Is the housing market cooling off? Why now is still a good time to refinance
After the Federal Reserve's pandemic-related rate drop in 2020 caused mortgage rates to reach all-time lows, the U.S has seen a strong housing market, with rising home prices and buyer competition amid limited inventory.
And while homebuyers faced several challenges to enter the housing market, homeowners were able to benefit. With the low interest rates, many homeowners could refinance their mortgages and save on their monthly payments.
But with recent data showing the possibility of a cooling housing market, read on to see why now could still be a good time to refinance your home loan. If you're interested in seeing how much you could save from refinancing your mortgage loan, visit Credible to use a refinance calculator to estimate what your savings could be.
HOME SALE PROFITS SEE RARE DECLINE IN PEAK SEASON: IS NOW A GOOD TIME TO SELL YOUR HOME?
Home price increases fall to single digits
After 12 straight months of double-digit annual home price growth, new data from Realtor.com from the week ending August 14 showed the U.S. housing market with three straight weeks of single-digit home price growth. The report also showed that more borrowers are listing their homes, bringing relief to the housing inventory shortages.
Median listing prices increased by 8.6% annually, marking the third week of single-digit increases, the data showed. This is half of the annual increase seen during the pandemic's peak, which was 17.2% in April.
"The COVID housing market has taken plenty of unexpected turns, but the last few weeks of data reflect a return to more normal seasonal patterns," Realtor.com Chief Economist Danielle Hale said. "Inventory declines continue to improve over last year, and while listing prices are still rising faster than usual, the pace has moderated considerably since spring.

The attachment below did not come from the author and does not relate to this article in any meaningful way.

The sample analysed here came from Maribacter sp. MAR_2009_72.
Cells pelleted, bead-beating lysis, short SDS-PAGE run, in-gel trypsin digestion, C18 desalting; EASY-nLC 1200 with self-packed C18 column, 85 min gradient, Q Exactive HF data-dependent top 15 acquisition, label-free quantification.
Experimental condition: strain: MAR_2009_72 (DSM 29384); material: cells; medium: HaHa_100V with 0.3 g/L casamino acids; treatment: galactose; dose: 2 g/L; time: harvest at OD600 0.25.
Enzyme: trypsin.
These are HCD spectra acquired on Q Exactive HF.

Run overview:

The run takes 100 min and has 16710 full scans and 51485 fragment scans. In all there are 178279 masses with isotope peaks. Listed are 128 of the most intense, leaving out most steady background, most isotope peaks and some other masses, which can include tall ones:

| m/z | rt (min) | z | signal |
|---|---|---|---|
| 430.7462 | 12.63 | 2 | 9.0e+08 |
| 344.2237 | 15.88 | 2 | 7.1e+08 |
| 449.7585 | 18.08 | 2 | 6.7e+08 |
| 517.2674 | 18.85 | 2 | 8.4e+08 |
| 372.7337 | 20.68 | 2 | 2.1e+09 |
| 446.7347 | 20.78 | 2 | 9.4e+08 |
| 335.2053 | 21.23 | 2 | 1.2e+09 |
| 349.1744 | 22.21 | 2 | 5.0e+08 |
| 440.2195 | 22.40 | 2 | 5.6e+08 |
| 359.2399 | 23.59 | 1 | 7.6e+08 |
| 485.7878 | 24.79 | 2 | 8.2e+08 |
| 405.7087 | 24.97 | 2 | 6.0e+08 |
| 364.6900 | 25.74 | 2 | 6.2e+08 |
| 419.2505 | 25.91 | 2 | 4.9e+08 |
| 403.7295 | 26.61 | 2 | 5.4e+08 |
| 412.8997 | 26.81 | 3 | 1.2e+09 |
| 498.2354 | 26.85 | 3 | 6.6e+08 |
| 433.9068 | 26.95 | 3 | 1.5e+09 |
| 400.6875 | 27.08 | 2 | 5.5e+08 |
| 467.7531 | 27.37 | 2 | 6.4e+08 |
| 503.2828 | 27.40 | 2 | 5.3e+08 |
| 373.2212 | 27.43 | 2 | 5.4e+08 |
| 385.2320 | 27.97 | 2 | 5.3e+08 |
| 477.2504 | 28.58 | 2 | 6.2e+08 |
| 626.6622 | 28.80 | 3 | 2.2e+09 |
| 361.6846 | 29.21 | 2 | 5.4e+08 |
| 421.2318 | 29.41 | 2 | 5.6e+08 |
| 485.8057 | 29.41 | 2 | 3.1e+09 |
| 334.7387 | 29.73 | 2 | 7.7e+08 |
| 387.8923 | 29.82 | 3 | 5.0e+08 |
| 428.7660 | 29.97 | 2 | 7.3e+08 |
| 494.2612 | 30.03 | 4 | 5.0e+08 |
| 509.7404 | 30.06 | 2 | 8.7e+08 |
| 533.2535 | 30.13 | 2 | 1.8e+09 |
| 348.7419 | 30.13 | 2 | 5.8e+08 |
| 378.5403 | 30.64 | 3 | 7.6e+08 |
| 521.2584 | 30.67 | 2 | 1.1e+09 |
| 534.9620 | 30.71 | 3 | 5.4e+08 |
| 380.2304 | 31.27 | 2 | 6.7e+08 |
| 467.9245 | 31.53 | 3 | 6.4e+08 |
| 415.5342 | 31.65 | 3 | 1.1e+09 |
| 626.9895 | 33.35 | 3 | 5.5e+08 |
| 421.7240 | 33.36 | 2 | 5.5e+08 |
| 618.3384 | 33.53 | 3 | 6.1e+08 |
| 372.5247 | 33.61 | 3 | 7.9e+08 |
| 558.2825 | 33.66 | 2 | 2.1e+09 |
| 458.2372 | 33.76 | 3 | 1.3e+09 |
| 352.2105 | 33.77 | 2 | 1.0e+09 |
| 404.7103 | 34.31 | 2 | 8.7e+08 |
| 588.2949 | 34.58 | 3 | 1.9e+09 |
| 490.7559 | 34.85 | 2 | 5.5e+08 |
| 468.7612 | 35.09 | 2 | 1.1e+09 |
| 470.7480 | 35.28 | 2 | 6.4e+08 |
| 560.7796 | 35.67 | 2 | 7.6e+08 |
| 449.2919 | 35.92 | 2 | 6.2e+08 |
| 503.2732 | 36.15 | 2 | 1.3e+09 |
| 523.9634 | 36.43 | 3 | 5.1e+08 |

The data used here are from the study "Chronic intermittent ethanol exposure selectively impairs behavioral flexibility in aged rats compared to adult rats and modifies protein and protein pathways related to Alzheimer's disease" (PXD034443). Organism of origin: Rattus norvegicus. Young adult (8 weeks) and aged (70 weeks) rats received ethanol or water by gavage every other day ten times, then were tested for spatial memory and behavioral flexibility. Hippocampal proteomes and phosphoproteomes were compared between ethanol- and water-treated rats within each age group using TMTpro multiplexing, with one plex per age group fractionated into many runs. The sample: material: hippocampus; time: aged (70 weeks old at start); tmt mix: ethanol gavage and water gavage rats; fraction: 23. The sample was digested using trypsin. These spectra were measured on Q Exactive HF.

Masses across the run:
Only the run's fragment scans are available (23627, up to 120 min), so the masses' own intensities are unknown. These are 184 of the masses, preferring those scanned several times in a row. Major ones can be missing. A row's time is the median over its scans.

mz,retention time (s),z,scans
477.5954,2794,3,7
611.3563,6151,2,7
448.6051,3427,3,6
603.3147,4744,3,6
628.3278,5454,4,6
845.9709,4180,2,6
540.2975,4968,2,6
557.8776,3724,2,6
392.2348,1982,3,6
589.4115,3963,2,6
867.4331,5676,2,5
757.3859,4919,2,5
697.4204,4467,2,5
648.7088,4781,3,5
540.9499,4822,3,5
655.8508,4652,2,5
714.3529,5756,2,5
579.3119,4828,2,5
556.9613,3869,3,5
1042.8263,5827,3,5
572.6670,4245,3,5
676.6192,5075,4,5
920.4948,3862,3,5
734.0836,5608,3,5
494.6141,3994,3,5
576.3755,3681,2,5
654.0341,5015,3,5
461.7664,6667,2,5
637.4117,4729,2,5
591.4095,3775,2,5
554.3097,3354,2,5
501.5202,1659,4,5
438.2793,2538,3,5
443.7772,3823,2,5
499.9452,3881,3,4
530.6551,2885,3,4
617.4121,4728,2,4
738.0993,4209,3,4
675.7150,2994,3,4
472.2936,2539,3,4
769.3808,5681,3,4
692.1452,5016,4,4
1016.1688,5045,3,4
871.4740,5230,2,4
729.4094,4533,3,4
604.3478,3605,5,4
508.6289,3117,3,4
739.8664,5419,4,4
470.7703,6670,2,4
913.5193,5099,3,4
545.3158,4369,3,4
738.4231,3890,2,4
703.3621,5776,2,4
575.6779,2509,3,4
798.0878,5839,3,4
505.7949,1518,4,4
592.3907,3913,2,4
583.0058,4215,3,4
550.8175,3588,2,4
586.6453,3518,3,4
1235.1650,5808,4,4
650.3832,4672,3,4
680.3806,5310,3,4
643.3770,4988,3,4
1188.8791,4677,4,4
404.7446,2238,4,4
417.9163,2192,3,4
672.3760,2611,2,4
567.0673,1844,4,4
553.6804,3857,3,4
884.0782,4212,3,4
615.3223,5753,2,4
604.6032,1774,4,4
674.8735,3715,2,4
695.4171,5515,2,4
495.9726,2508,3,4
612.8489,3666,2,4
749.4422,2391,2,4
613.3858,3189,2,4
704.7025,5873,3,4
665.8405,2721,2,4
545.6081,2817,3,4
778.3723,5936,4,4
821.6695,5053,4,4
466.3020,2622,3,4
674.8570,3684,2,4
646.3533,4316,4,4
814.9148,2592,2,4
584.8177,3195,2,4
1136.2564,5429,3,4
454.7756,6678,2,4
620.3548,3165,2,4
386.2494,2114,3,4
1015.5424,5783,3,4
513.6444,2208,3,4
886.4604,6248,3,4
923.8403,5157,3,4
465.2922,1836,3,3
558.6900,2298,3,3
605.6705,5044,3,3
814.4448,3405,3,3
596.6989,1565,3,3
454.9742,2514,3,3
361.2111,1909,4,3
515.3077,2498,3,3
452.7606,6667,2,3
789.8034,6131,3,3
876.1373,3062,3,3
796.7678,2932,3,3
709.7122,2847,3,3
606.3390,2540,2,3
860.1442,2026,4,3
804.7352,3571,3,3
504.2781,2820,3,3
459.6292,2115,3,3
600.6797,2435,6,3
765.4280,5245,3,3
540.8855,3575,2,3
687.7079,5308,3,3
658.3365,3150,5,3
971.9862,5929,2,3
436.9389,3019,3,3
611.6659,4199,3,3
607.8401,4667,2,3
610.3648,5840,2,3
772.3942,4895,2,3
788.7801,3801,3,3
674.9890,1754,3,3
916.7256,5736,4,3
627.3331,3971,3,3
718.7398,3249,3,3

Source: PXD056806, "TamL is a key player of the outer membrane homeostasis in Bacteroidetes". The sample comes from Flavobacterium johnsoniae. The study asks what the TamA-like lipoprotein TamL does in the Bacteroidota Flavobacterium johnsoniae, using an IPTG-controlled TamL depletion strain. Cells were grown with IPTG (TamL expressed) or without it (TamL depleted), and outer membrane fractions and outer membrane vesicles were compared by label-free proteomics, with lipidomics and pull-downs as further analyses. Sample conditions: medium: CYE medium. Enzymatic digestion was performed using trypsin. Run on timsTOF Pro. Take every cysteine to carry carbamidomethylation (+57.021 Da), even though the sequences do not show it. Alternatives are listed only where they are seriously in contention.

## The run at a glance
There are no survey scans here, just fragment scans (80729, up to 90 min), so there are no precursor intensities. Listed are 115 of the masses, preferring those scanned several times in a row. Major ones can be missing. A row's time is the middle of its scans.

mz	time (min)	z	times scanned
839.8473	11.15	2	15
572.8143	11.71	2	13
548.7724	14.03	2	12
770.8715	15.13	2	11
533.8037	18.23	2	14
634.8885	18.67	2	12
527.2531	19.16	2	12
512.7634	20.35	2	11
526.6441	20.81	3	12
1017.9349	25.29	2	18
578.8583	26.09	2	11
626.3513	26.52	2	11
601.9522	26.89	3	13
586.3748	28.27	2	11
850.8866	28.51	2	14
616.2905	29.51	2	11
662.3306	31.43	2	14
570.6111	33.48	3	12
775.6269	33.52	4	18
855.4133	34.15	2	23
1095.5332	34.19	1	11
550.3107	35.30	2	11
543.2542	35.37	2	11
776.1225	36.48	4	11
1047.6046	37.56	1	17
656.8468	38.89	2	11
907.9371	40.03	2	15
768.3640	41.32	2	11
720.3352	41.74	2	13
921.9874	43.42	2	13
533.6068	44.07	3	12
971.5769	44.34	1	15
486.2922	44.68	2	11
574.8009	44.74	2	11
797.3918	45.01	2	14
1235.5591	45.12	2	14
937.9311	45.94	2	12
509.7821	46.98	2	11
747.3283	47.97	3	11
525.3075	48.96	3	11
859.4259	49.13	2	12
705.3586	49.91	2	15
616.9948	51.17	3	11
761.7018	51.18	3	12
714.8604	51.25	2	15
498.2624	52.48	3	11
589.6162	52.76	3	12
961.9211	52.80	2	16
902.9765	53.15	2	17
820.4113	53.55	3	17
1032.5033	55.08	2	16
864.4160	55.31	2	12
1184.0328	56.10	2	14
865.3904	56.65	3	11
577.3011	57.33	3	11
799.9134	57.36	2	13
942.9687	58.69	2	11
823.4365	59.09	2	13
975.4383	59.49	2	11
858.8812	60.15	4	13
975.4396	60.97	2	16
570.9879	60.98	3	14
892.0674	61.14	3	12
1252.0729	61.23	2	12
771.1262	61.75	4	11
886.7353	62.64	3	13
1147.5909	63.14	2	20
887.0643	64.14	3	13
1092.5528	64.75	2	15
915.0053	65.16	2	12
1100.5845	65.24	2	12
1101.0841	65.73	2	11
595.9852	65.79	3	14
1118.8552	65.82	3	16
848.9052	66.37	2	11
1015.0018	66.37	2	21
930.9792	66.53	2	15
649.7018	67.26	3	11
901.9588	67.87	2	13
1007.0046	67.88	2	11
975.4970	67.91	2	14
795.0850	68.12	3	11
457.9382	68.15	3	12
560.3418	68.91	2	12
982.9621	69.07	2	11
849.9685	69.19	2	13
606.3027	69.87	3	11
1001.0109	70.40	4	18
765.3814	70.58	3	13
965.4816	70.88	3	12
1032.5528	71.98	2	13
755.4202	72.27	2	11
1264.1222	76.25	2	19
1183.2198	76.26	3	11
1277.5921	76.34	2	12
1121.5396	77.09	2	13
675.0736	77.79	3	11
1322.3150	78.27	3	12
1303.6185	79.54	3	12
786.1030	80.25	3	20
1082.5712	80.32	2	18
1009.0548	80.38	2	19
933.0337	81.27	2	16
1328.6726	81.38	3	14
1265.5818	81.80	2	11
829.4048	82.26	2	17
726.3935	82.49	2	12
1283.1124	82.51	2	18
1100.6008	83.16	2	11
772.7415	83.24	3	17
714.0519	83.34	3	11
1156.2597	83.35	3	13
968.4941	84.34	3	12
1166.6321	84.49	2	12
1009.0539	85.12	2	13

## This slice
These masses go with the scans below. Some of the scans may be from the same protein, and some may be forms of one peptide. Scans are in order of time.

"Part of what’s driving recent price trends is a shift in the mix of inventory, including an uptick in smaller and lower-priced home listings popular with first-time buyers," Hale said. "Looking forward, we’ll likely see more inventory and a retreat from recent months’ record-high prices as we head into the fall and winter months."
Homebuyers can take advantage of this relief and purchase a home as inventory begins to increase. Or if you're a homeowner, you can tap into your home’s equity through a cash-out refinance. Visit Credible to see what kind of interest rate you could get on a new home loan.
MORTGAGE BILLIONAIRE SAYS REFINANCE OPPORTUNITIES ON THE RISE AS HOME PRICES SURGE TO 40-YEAR HIGH
Mortgage refinance applications dropping
In another sign of a cooling market, new mortgage originations dropped to 3.78 million in the second quarter of 2021, a 3% decrease from the first quarter, a new report from ATTOM Data Solutions showed. This decline marked the first originations decrease since early 2020 and the first quarterly decrease in the second quarter since 2011.
This decrease came as a result of fewer homeowners refinancing their current loan, which dropped 15% from the first quarter of this year, according to the report. While refinance still made up the majority of mortgage originations in the second quarter, their portion dropped from 67% to 59% of all mortgages.